The Patents Act 1977 is currently the principal statute governing patent law and practice in the UK. At the date of its conception, this Act was intended to provide the UK with a system of patent law in accord with the substantive provisions of the European Patent Convention, and to manage patents and applications processed via the European Patent Office or the Patent Cooperation Treaty as administered by the World Intellectual Property Organisation.
However, one or two facts of UK patent law remain unique, and the English Courts have had and continue to have differing opinions upon the interpretation of certain substantive provisions of the relevant legislation.
The Community Patent
The Community Patent should not be confused with European patents which are granted under the European Patent Convention. European patents, once granted become a bundle of nationally enforceable patents in each of the designated states. This can be expensive for the patentee in that enforcement must be carried out through the national courts in each individual country, and for third parties revocation cannot be accomplished centrally once the nine month opposition period has expired.
Work on a Community Patent was first started in the mid-1970s, but the resulting Community Patent Convention failed as it was never ratified by sufficient countries. In 1989 the Agreement Relating to Community Patents was an attempt to revive the project. But this attempt failed again.
The two most substantive problems have been with the enforcement of the Community Patents once granted, and the issue of the translation of the patents. In December last year a new draft regulation was published, after a break though was made when it was agreed that there would be a single patent court for the EU, as opposed to each territory enforcing a Community patent under their own procedural rules.
The only real issue outstanding is therefore in relation to the language of a Community Patent. The costs of translating patents into the language of each state in which protection is sought is huge, and quite often will simply deter people from seeking protection in as many countries as they might, had it not been for the translation cost. It used to be the case under the European Patent Convention that a patent application must be filed in one of the three official languages, English, French or German, but the claims of any application so filed must be translated into all three of these languages. If then a patentee designates, for example Poland as a country in which protection is sought, the whole patent must be translated into Polish. Although, the London Agreement which came into force on 1 May 2008, has now addressed a number of these translation issues.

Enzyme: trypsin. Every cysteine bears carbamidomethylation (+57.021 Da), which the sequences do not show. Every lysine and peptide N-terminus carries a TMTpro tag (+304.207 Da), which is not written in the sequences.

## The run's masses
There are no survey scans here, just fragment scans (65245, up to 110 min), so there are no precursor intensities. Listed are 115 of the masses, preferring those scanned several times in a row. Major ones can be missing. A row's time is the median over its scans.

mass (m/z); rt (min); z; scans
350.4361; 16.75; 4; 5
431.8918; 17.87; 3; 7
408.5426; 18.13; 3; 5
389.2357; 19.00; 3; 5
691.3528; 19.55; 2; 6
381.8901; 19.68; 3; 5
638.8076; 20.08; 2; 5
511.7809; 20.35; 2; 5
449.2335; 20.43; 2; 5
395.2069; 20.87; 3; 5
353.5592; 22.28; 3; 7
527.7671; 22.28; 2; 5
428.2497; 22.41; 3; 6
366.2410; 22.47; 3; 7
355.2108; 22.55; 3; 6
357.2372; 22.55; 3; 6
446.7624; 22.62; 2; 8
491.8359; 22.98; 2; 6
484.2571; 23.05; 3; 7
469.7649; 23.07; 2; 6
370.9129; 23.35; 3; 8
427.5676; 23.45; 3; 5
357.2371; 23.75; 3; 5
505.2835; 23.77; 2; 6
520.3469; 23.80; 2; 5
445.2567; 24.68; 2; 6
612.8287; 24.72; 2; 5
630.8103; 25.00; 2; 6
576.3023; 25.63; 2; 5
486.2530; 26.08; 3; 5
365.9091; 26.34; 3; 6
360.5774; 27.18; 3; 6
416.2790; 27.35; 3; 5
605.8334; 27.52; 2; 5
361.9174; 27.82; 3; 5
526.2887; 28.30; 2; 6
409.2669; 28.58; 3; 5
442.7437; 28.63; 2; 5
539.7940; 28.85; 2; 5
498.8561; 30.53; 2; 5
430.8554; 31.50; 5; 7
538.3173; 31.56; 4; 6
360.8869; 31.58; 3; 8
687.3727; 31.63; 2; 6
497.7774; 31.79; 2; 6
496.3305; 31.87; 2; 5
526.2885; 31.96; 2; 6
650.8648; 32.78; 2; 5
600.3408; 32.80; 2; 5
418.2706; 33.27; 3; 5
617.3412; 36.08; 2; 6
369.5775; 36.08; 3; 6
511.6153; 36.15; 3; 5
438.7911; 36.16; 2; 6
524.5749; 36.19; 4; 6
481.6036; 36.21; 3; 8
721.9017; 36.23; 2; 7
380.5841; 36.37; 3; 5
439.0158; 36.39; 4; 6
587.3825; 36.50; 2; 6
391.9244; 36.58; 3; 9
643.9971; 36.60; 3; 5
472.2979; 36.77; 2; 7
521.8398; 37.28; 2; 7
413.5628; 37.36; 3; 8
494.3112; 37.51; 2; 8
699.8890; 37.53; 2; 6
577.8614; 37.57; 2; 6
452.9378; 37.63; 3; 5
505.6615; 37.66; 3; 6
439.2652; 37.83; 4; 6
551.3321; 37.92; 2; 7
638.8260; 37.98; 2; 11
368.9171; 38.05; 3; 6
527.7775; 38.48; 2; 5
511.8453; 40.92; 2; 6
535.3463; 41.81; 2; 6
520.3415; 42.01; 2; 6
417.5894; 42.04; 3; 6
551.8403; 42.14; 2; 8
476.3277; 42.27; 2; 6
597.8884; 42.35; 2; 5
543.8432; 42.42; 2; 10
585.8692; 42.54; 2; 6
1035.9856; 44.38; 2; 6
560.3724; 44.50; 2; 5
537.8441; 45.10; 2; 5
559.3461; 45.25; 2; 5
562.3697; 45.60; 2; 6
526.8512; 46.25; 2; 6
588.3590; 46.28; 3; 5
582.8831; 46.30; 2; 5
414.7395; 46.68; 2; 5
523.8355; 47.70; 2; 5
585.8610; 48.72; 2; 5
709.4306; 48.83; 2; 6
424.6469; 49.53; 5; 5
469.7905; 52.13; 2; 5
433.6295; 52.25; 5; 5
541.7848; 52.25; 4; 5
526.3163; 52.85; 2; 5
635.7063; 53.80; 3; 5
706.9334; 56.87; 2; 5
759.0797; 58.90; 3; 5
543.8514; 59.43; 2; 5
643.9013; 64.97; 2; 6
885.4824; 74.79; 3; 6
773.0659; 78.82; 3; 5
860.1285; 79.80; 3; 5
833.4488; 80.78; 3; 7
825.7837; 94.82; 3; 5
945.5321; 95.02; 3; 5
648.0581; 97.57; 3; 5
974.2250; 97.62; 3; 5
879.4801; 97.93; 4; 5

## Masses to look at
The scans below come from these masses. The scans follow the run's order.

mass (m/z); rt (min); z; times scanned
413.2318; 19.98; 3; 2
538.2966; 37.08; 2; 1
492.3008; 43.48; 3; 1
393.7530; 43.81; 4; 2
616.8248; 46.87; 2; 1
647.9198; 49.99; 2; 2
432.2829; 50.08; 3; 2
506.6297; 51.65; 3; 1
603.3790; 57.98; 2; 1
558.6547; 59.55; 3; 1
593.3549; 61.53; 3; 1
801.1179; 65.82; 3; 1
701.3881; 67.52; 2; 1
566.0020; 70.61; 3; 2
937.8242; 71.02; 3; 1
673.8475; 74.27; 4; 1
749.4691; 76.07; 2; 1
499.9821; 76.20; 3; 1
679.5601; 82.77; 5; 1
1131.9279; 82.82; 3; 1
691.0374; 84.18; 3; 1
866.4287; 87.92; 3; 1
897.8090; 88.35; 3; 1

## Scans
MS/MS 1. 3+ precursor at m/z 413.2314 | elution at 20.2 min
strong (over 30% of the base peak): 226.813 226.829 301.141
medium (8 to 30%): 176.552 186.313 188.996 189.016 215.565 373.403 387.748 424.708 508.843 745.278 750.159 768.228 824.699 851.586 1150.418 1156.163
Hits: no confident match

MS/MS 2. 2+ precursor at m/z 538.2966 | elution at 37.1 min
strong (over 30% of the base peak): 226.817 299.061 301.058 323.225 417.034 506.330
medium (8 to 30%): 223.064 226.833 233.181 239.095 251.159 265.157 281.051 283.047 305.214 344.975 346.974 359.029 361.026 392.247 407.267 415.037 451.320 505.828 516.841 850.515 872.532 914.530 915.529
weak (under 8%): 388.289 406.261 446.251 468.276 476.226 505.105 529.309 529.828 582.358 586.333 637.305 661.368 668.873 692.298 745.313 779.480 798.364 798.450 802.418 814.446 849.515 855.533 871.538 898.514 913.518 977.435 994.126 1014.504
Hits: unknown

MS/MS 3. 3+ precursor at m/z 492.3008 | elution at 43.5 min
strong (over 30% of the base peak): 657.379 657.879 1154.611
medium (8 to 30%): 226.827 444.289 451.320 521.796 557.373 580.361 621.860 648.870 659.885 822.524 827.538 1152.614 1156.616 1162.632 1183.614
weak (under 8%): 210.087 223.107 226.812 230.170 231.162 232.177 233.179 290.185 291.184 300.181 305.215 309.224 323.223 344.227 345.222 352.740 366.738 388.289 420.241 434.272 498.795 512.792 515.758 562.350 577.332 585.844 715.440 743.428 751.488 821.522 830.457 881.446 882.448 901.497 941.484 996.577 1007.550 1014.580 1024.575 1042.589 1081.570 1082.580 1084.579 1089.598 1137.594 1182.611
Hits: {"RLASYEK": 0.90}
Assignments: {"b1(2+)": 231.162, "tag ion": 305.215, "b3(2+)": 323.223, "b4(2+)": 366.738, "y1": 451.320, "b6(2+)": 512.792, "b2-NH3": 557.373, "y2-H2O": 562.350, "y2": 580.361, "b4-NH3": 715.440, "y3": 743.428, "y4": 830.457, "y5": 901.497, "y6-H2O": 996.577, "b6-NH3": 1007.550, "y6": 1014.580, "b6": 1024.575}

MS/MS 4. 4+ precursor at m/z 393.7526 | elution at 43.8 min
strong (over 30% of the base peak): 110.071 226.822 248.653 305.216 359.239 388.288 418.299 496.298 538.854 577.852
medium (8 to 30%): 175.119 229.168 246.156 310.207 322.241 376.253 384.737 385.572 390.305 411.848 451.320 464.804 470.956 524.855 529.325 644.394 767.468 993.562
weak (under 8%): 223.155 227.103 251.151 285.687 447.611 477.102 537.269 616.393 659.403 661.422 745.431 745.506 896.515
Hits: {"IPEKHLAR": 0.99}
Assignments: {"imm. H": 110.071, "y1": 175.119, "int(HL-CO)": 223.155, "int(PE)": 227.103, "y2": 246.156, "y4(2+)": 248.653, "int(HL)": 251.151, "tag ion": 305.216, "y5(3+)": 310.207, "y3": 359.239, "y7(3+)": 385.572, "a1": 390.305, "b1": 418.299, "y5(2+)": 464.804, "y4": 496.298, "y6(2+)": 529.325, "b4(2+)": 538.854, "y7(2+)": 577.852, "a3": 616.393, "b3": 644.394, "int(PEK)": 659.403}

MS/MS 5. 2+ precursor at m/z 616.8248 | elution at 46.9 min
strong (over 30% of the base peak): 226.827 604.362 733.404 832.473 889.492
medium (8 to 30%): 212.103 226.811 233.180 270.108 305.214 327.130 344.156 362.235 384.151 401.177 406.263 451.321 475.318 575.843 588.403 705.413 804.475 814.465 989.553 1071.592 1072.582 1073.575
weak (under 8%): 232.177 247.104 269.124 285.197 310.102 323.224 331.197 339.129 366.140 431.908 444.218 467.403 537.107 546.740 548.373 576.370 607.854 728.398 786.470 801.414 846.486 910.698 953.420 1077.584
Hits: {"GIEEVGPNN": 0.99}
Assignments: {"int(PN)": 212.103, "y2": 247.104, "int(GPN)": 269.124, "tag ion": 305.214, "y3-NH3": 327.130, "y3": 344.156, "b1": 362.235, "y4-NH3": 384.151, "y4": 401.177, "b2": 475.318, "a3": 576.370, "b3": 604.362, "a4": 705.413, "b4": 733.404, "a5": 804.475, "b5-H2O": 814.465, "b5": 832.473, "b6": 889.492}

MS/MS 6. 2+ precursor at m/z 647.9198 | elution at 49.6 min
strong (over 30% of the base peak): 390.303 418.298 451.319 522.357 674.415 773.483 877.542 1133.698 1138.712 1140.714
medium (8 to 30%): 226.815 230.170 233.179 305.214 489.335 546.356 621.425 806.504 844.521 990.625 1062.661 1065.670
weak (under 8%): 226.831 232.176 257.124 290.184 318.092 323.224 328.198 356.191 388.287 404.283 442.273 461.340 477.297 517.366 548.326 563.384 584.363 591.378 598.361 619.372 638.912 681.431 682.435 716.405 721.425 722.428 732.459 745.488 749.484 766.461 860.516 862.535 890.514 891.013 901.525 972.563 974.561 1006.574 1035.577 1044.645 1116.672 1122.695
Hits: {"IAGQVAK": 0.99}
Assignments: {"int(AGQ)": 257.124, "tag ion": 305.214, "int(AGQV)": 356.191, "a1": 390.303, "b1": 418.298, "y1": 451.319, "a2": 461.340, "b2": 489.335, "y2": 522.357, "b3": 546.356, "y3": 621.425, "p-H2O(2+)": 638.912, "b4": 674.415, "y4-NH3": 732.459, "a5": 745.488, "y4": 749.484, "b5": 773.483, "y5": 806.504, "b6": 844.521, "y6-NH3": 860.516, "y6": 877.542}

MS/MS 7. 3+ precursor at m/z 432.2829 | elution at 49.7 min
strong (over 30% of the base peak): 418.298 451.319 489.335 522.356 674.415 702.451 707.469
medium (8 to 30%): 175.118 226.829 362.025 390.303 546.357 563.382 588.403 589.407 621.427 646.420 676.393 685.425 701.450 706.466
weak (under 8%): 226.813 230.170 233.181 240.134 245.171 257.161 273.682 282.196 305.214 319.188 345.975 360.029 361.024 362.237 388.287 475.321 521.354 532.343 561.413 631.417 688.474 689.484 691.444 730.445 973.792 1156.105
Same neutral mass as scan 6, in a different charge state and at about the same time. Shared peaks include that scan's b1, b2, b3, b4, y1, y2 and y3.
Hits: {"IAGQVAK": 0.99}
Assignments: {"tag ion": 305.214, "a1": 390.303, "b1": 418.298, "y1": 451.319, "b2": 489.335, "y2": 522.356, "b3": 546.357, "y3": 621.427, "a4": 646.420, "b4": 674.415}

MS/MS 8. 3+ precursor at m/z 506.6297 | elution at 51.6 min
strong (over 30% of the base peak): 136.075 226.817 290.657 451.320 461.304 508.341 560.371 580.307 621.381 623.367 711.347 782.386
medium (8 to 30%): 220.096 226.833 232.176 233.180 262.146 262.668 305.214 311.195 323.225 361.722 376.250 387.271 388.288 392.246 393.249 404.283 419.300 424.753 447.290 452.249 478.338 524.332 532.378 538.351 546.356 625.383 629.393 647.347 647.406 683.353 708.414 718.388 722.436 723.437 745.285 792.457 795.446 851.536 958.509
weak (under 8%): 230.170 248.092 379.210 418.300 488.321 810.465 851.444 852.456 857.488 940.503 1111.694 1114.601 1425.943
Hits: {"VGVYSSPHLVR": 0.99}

It has been suggested that a Community Patent application be filed in one of the three official languages, English, French or German, and again the claims of the application so filed be translated into all three of these languages should be adopted in any Community Patent Regulation, and that no further translation of the patent is required, along the lines of the London Agreement. However, and probably quite rightly the community states which do not speak English, French or German as their first language have an obvious problem with this set up. It has now been proposed that no further translation of a Community Patent will be required unless infringement proceedings are to be brought, in which case a translation of the relevant patent must be served upon the alleged infringer in the language if his home country.
This proposal has not as yet been accepted by all member states, but the support for a Community Patent is strong enough, to ensure that a Community Patent will be created – maybe not this year but certainly soon.
Patents Act 1977
Patent Co-operation Treaty – 1970 (as amended)
European Patent Convention 1973
Draft Council Regulation on the European Union Patent – 4 December 2009
Patent Law Treaty 2000